Georgetown, Guyana – (October 3, 2017) The Ministry of the Presidency (MotP) firmly rejects and condemns as iniquitous and misleading, the contents of a letter written by Mr. Christopher Ram, headlined “What are the real curses” and published in the Stabroek News on Sunday, October 1, 2017. The contents of that letter were then carried in an article by the Stabroek News in its Monday, October 2, 2017 edition with the headline, “Ram pillories President over ‘six sisters’ remark, diaspora ‘brains.’ President David Granger’s remarks at the Diaspora Meet and Greet on September 23, which was organised by Guyana’s Permanent Representative to the United Nations, Ambassador Rudolph Ten-Pow and Consul General to New York, Ms. Barbara Atherly, have been skewed in Mr. Ram’s letter and do not, in any way, represent the points the President highlighted at the event in New York.
During his presentation to the attendees, President Granger said that Guyana has relied on the production of primary products in six sectors, which he referred to as the ‘six sisters’. The Head of State pointed out that since Guyana’s Independence sugar, rice, bauxite, gold diamond and timber have sustained the country’s economy. While he acknowledged the value of those sectors, the President noted that the reliance on the production of primary products has limited the expansion and growth of the economy. The Head of State believes that Guyana must move further towards diversification, value added production and manufacturing.
“We live under the curse of the six sisters. As long as you can remember, Guyana has depended on sugar, rice, bauxite, gold, diamonds, timber and they have been faithful to us over the years but some of them tired now. We need to diversify, we need to get away from the spell of these six sisters and ensure that our children have a future other than being cane cutters, our children have a future other than felling timber… We have to go into new industries. We have to go into manufacturing and these new industries. We are going to ensure that new industries fit into our landscape and fit into the economic plans of our country and that is where I turn to you, the members of the diaspora,” the President said.
Mr. Ram deliberately used aspects of the President’s comments, without context to create the impression that the President is critical of the contribution of those sectors to Guyana’s development and economy. In fact, the Head of State is of the view that Guyana must use those abundant resources to revolutionise those sectors, thereby increasing employment and income generation activities, rather than simply relying on the production of raw materials. The Head of State said that the Guyanese diaspora has the technical knowledge, financial resources and skills to help change the reliance on raw resources, which has defined economic activity.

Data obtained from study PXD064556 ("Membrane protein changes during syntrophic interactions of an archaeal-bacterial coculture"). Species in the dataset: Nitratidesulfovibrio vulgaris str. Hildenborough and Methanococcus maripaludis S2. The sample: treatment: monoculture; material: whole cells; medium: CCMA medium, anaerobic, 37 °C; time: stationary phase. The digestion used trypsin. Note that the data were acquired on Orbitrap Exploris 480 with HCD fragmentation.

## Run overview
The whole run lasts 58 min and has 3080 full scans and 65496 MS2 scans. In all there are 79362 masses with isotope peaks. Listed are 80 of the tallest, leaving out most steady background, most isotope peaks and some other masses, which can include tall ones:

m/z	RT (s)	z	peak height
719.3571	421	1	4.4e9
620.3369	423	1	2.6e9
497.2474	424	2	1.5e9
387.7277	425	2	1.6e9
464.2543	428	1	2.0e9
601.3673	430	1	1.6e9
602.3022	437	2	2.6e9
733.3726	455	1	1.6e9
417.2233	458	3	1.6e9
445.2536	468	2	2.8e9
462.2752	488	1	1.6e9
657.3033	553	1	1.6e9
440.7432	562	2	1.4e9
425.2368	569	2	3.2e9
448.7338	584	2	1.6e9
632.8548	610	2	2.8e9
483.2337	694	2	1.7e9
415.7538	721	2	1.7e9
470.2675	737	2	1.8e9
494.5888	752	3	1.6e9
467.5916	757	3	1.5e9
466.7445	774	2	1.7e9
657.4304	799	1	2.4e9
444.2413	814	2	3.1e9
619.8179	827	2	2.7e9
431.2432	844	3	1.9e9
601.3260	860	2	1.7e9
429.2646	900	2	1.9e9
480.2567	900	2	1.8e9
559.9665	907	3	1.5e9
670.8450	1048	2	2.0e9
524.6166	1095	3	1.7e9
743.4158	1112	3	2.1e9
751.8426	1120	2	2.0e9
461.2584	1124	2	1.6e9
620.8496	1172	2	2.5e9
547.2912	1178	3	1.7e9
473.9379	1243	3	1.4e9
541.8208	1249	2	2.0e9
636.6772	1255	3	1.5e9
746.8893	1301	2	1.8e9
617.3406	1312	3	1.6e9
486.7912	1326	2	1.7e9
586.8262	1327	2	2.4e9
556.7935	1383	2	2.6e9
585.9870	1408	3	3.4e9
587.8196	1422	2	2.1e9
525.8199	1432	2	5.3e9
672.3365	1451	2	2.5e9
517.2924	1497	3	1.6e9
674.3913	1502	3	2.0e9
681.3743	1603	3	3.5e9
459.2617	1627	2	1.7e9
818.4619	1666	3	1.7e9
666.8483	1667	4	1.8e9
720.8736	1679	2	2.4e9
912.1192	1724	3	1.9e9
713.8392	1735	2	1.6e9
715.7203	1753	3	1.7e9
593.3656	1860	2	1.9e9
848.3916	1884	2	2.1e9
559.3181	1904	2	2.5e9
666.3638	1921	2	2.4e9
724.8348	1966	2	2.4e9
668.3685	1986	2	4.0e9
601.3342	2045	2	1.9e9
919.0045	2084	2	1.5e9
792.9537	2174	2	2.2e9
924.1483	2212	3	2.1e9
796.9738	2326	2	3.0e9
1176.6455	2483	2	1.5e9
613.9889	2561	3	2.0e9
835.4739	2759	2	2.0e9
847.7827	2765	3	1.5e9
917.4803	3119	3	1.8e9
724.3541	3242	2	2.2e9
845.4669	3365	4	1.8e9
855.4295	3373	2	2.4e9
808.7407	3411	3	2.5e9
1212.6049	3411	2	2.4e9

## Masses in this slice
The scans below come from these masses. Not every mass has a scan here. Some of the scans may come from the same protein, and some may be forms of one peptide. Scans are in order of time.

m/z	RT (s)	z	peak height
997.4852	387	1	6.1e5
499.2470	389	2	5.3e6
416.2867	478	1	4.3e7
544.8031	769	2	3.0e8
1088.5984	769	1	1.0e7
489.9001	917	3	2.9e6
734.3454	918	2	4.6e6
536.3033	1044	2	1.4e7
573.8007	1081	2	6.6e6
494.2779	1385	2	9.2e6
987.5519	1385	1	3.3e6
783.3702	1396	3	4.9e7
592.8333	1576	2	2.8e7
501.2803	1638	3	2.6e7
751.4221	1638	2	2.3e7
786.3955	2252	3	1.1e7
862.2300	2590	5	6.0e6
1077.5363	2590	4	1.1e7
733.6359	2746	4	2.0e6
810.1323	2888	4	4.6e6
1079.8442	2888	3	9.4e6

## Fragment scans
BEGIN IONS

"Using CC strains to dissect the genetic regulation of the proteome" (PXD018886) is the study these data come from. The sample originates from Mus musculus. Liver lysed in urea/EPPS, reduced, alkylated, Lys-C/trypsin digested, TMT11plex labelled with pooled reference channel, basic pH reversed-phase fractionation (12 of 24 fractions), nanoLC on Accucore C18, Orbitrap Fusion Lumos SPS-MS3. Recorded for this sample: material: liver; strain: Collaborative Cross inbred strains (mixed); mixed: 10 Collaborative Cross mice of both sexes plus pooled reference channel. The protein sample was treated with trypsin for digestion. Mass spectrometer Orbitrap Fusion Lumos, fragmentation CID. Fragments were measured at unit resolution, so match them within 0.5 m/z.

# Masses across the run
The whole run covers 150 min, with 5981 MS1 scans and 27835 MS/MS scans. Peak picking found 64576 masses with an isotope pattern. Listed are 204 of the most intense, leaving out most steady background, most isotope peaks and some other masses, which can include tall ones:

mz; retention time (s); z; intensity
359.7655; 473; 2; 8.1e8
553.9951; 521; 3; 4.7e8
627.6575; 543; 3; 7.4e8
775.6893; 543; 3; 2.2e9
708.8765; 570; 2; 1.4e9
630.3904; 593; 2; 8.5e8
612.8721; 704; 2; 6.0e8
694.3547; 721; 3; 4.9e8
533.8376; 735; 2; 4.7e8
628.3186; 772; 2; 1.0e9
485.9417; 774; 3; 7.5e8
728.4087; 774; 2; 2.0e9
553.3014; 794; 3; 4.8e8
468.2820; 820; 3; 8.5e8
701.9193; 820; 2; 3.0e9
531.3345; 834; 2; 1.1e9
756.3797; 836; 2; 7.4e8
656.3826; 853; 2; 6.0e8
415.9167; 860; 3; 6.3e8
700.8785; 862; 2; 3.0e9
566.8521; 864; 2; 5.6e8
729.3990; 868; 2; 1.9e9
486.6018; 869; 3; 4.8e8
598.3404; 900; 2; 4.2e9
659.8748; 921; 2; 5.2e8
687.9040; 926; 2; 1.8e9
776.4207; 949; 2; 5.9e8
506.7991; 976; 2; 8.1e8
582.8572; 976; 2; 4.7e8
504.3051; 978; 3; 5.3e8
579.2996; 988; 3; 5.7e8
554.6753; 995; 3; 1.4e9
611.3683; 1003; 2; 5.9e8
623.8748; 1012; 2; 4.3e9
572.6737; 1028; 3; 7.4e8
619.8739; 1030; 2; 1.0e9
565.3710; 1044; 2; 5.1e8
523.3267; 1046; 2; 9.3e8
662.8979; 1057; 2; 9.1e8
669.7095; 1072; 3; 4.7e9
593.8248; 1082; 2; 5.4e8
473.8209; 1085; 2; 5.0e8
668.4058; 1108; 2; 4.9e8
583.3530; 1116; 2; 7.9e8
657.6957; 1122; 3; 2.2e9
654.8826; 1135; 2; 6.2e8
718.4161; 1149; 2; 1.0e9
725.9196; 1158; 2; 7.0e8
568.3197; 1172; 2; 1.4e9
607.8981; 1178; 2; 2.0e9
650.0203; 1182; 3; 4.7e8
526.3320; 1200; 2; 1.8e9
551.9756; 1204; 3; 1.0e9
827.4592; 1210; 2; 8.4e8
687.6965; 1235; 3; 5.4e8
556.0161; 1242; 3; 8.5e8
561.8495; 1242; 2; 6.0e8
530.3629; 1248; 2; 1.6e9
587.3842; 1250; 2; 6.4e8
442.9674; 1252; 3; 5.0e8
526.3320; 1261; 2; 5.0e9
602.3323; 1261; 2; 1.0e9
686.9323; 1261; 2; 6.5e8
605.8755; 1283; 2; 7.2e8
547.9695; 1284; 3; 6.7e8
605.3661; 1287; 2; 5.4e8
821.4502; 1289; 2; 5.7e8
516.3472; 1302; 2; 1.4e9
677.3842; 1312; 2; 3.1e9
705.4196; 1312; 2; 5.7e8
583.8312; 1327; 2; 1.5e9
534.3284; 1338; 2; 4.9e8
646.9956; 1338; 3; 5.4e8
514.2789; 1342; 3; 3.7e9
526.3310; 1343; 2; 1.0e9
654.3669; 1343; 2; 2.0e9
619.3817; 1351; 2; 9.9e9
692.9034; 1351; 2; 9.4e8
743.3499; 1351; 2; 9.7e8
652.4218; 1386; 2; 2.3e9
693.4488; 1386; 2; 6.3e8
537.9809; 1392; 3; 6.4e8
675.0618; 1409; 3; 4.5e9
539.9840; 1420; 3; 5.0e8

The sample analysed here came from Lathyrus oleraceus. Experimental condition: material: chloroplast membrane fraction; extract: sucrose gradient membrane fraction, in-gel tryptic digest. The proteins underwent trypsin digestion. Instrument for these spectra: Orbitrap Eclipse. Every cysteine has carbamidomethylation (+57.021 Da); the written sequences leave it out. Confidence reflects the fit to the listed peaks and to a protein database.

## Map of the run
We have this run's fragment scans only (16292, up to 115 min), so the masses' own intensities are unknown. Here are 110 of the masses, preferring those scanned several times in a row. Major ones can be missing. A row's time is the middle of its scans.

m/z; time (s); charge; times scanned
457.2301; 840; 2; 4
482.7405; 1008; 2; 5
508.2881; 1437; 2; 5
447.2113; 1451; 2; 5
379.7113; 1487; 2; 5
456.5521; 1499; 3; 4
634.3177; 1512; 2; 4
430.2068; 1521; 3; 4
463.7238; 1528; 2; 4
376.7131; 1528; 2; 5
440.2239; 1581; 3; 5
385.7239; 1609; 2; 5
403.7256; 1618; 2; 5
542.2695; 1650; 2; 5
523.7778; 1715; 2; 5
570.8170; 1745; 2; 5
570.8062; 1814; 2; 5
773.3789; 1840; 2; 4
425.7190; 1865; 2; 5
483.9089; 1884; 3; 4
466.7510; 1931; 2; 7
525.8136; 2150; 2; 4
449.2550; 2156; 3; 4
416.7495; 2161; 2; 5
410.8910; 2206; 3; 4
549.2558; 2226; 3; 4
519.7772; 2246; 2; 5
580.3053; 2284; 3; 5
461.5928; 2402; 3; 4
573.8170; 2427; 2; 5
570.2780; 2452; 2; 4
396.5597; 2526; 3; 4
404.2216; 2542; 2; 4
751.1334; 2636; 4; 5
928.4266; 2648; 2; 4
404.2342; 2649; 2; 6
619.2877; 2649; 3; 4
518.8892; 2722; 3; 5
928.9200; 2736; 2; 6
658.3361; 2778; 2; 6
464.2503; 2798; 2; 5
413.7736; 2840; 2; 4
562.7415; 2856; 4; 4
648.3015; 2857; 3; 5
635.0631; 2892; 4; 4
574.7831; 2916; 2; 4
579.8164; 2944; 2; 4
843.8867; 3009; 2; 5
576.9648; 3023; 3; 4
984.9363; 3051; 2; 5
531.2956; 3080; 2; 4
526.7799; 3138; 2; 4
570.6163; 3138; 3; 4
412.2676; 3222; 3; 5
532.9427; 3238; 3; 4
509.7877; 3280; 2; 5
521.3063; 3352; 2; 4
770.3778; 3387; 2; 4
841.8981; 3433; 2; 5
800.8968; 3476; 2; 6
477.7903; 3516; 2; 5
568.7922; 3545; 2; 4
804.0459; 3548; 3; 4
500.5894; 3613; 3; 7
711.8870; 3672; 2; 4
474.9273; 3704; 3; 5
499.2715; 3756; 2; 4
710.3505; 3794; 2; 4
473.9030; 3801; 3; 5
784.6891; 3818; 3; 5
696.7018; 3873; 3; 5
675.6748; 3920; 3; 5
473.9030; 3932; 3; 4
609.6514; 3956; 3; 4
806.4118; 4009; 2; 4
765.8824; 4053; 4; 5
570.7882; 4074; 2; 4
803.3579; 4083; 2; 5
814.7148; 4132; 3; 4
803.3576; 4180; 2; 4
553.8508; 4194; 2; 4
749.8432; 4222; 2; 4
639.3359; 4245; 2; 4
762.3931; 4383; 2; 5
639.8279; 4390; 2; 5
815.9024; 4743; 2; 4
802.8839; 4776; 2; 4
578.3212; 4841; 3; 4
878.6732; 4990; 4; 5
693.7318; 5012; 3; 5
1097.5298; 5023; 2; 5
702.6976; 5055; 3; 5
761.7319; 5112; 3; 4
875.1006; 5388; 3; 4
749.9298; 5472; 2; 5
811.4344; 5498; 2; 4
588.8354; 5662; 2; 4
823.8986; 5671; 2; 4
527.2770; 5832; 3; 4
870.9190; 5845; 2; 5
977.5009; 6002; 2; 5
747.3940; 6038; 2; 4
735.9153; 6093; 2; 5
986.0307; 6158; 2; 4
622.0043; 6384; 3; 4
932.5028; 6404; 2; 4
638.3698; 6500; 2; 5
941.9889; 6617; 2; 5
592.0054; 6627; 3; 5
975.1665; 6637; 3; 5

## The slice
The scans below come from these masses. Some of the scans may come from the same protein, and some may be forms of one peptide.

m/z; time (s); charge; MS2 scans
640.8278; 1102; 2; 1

“We have the raw materials and we have the resources but we must be innovative. We welcome your investments. Guyana has the resources and the doors are opened to investment. We cannot do it alone. We need factories. We need manufacturers. We don’t want to export raw lumber; we want to export the best furniture in South America. We don’t want to export raw gold; we want to export the finest jewellery in the region. We need investment to move our raw materials into the realm of well-manufactured products. We can do it. Other countries have done it. Other countries use our gold, timber, fish so we need your investment to help to develop these industries so that we can become an important manufacturing country and not just an exporter of raw materials,” he said.
At no time did the President seek to discredit what has been achieved in those sectors. The thrust of this presentation highlighted how much more can be achieved if Guyana were to convert its raw materials into high quality by-products for international markets. One can only wonder how it is possible for Mr. Ram to misinterpret the President’s comments unless it was a deliberate attempt to misrepresent his remarks, evidenced by that fact that specific partial quotes were carried without context.
Additionally, in the same letter in the seventh paragraph, Mr. Ram, referencing the President’s statement that “We don’t need barrels, we need brains,” writes that “…we will find that many persons with brains, who have stayed in Guyana will have to rely on barrels from abroad for their very survival.”
However, what the President actually said at the function is that Government, the private sector and members of the diaspora must work together to build capacity in the areas of education and technical expertise and technology. He indicated that what Guyana needs, more than just ‘barrels’ is knowledge transfer and investment.
A verbatim report of his utterances is as follows, “We are going to ensure that new industries fit into our landscape and fit into our plans for the economic development of the country and that is where I turn to you; the members of the diaspora. We don’t need more barrels, we need brains. We all know about the age of the barrels where you pack stuff to send for your families, your relatives but now Guyana is ready to take off. We need your intellectual capital. We need to tap into your expertise and experience, which you have gained here in the diaspora. You have that intellectual capital and with your intellect and our resources, we can bring the two sides together.”
The Ministry of the Presidency reminds Mr. Ram that an absence of context and the selective use of quotes can only be seen as a deliberate attempt to paint a picture that is not based on fact. Instead what is presented are at best half-truths and, at worst, abject dishonesty to feed a specific agenda.